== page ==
Publish Date: 27th January 2021

IIT Delhi Researchers Propose Non-Leachable Antimicrobial Coating to Deal with Implant-Associated Infection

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Medical implants such as pacemakers, intra-ocular lens, heart valves, hip and knee implants medical catheters and other such implants come under the broad category of medical devices used for preventive, diagnostic or curative purposes in a medical condition. Implants are installed inside the body surgically and their prolonged usage often leads to infections that arise from the microbial biofilms that are formed on the implant's surface causing fatalities worldwide and added hospitalization costs.

The most common strategy to counter the problem of Implant-associated infections (IAI) is the use of high dose antibiotics. But with the evolution of antibiotic resistant microbes, this has proved ineffective in infection management. In fact, the continuous releasing of antibiotics from the implants actually creates the conditions for the generation of such antibiotic resistant strains of microbes. Another disadvantage of this strategy is the exhaustion of the antibiotic dose over a period of time due to leaching out.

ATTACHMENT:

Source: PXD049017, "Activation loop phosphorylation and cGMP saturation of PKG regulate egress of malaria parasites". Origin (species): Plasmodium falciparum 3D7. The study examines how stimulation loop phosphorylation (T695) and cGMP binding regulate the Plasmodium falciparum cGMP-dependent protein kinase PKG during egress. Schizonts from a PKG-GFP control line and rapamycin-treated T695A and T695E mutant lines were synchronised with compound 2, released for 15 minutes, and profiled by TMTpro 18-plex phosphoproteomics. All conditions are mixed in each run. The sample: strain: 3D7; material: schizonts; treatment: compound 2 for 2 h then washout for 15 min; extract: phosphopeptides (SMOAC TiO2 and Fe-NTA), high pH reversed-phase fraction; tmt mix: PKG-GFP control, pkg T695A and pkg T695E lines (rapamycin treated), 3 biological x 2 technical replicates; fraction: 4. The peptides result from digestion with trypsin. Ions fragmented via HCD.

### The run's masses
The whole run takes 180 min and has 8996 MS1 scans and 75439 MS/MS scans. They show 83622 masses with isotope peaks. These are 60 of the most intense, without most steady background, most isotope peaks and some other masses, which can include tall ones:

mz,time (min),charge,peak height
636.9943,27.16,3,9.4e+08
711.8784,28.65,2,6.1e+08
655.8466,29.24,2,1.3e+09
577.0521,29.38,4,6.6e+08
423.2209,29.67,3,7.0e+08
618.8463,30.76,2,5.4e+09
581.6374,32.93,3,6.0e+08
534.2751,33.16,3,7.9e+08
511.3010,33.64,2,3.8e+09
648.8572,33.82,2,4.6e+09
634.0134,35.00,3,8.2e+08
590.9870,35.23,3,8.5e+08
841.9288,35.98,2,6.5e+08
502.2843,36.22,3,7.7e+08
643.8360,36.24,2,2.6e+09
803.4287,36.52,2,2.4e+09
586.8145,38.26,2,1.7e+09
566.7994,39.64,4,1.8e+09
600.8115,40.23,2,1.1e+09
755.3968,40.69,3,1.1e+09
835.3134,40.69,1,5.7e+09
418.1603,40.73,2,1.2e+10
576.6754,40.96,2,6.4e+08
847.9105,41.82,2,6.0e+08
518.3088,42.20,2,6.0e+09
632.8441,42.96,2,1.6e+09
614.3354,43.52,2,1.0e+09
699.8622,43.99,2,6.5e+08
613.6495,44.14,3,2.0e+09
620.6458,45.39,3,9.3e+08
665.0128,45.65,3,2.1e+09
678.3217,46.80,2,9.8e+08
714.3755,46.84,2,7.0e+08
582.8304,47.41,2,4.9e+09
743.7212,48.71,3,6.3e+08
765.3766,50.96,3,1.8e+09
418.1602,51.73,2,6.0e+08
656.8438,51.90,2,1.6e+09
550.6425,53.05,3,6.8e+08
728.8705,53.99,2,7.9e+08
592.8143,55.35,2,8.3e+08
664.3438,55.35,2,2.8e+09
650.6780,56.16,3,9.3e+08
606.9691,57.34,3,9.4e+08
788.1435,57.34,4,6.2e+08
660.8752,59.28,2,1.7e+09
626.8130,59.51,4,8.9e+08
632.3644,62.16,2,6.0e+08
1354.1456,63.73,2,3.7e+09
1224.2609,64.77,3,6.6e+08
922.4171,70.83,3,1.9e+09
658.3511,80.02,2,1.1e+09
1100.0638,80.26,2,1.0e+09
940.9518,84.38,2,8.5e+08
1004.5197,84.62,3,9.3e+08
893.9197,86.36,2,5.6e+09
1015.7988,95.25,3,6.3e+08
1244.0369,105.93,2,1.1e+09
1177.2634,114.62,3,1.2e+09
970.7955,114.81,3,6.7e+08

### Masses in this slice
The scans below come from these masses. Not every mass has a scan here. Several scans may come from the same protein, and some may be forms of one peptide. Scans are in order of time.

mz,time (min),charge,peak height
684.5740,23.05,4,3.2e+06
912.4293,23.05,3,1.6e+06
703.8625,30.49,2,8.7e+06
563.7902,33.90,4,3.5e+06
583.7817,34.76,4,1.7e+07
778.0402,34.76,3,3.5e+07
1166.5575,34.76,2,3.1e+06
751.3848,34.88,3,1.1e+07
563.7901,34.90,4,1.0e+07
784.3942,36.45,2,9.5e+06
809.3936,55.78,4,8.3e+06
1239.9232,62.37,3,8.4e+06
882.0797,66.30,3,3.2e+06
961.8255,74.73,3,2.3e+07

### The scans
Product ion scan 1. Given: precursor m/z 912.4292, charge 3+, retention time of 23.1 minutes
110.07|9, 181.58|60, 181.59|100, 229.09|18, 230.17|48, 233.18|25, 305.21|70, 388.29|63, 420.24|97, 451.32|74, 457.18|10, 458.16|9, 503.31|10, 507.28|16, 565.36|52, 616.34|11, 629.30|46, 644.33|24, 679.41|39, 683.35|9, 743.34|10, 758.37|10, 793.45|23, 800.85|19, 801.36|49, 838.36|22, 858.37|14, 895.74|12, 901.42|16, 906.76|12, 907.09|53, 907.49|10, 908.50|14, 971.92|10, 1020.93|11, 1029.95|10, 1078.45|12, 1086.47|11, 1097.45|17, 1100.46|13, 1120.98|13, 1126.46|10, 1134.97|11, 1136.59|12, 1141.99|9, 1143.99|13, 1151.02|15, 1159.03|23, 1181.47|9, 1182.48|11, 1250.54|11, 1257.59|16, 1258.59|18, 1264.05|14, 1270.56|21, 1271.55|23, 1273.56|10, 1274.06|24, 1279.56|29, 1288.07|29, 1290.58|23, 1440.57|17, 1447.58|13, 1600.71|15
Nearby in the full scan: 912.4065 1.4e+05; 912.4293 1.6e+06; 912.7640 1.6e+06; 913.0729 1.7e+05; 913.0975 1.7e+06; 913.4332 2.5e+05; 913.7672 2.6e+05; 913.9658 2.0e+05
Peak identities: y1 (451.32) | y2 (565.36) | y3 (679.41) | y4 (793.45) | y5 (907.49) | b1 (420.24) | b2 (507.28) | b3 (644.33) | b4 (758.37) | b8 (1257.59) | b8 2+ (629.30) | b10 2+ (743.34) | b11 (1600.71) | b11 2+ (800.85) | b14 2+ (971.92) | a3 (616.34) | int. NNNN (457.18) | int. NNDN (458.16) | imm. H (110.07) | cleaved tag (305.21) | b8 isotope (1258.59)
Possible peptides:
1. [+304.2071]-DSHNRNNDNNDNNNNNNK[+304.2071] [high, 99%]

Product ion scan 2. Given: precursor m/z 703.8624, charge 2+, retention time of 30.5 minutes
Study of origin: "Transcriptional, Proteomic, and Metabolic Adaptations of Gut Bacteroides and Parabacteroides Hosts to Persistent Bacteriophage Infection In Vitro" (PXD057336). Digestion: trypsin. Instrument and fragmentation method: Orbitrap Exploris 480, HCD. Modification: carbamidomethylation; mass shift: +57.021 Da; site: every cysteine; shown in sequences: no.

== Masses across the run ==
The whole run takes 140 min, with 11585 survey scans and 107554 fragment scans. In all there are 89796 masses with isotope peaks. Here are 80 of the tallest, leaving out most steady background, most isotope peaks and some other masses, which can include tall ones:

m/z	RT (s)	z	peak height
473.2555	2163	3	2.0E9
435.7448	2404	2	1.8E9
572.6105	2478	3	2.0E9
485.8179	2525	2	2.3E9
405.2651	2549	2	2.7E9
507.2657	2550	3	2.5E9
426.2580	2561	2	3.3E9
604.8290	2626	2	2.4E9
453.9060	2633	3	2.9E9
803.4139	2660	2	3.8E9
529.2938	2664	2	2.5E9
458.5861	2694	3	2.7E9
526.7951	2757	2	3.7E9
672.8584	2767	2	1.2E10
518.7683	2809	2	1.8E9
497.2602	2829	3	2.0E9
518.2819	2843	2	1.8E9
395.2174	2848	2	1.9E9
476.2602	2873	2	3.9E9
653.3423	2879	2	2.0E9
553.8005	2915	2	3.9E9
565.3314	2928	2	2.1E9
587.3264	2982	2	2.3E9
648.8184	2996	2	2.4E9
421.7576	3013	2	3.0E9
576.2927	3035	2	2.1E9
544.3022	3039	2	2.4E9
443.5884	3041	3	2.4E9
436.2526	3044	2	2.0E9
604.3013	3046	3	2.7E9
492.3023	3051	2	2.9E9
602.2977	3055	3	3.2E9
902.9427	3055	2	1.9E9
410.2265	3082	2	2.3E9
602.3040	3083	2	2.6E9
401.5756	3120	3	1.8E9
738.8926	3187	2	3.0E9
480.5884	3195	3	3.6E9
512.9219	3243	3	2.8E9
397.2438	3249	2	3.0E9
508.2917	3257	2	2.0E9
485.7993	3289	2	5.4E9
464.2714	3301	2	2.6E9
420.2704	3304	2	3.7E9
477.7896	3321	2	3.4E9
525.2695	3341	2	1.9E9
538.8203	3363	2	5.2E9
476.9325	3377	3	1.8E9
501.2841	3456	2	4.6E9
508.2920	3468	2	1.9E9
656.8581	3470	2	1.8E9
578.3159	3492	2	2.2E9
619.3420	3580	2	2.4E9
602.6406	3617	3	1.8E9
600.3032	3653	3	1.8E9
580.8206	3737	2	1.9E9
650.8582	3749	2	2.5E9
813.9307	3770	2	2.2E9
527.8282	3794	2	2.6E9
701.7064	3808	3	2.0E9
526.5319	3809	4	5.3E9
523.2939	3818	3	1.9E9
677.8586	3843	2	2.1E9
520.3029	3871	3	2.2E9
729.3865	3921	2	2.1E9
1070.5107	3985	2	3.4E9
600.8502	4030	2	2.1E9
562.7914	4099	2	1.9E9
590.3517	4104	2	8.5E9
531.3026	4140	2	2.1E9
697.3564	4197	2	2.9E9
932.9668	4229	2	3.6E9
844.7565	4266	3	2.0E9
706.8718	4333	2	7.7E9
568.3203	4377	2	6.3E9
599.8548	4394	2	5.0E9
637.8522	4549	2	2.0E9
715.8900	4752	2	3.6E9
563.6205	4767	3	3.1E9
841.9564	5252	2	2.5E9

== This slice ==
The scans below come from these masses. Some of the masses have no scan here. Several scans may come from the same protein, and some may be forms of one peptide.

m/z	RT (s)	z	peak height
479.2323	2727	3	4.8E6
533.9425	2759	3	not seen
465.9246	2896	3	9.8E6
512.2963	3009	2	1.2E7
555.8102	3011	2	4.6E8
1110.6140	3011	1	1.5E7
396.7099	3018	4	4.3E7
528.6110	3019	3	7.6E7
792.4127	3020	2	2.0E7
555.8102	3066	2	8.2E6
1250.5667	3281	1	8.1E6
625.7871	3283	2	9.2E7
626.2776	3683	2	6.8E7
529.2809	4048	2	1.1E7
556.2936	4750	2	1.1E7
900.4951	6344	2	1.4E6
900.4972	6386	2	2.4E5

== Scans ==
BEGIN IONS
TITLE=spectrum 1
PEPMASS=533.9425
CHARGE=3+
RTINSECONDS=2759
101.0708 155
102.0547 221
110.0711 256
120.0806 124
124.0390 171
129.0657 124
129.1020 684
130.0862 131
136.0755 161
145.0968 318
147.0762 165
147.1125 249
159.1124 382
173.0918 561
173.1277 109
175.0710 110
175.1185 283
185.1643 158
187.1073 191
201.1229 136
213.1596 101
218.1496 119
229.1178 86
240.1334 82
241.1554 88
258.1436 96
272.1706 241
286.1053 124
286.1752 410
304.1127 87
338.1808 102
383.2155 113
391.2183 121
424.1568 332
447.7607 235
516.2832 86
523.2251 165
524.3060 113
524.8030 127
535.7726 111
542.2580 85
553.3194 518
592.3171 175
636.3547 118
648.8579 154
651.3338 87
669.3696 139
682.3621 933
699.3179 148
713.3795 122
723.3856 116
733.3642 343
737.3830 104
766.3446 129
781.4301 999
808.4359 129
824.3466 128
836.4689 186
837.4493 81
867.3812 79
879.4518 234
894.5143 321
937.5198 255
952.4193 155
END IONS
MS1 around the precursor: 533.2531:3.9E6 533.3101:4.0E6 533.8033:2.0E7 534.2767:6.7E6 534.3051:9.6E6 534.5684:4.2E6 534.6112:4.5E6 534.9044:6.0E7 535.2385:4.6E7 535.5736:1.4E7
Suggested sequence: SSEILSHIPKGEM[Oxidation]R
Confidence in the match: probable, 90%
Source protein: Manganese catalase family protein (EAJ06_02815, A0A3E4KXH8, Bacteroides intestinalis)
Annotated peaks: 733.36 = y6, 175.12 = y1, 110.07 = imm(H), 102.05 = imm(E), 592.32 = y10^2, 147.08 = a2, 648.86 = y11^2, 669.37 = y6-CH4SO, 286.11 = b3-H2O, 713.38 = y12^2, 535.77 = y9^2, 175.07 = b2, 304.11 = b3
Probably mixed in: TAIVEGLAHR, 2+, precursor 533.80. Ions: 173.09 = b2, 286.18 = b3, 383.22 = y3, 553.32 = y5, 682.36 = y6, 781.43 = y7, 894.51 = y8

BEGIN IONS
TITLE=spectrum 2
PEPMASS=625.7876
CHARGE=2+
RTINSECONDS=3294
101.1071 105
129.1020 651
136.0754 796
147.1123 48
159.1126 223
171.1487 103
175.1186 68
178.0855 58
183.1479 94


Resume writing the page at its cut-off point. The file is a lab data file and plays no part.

A study by the research group led by Prof. Sampa Saha, Department of Materials Science and Engineering, has proposed a non-leachable antimicrobial coating as a measure to deal with the danger of infections related to implants. The study was published in a highly reputed journal, ‘Materials Science and Engineering C’.

The research team created a biodegradable 3D printed polymeric implant, which is modified with anti-infective polymer brushes. The implant itself is fabricated from a blend of completely biodegradable polyesters, i.e., polyester of tartaric acid - a natural acid found in tomatoes, grapes and raw mangoes and polylactic acid originated from corn starch.

Using the polyester as a scaffold, infection resistant polymer brushes are chemically bonded to its surface. The surface tethered brushes, fabricated from poly[(2-methacryloyloxyethyl] trimethyl ammonium chloride) (PMETA), are of nanometre dimensions, which possess antibacterial activity.

An evaluation of antibacterial activity and cytocompatibility revealed that the composition of the brush not only inhibits bacterial growth but also offers a stable, non-leaching, anti-infective, cytocompatible coating on the surface of the implant. Further, the brushes also offer a physical barrier to the microbial cells, discouraging their colonization on the surface of the medical implant for prolonged period of time.

The other research team members include Ms Shaifali, Department of Materials Science and Engineering, IIT Delhi; Prof Neetu Singh and Mr Akshay Joshi (Centre for Biomedical Engineering, IIT Delhi).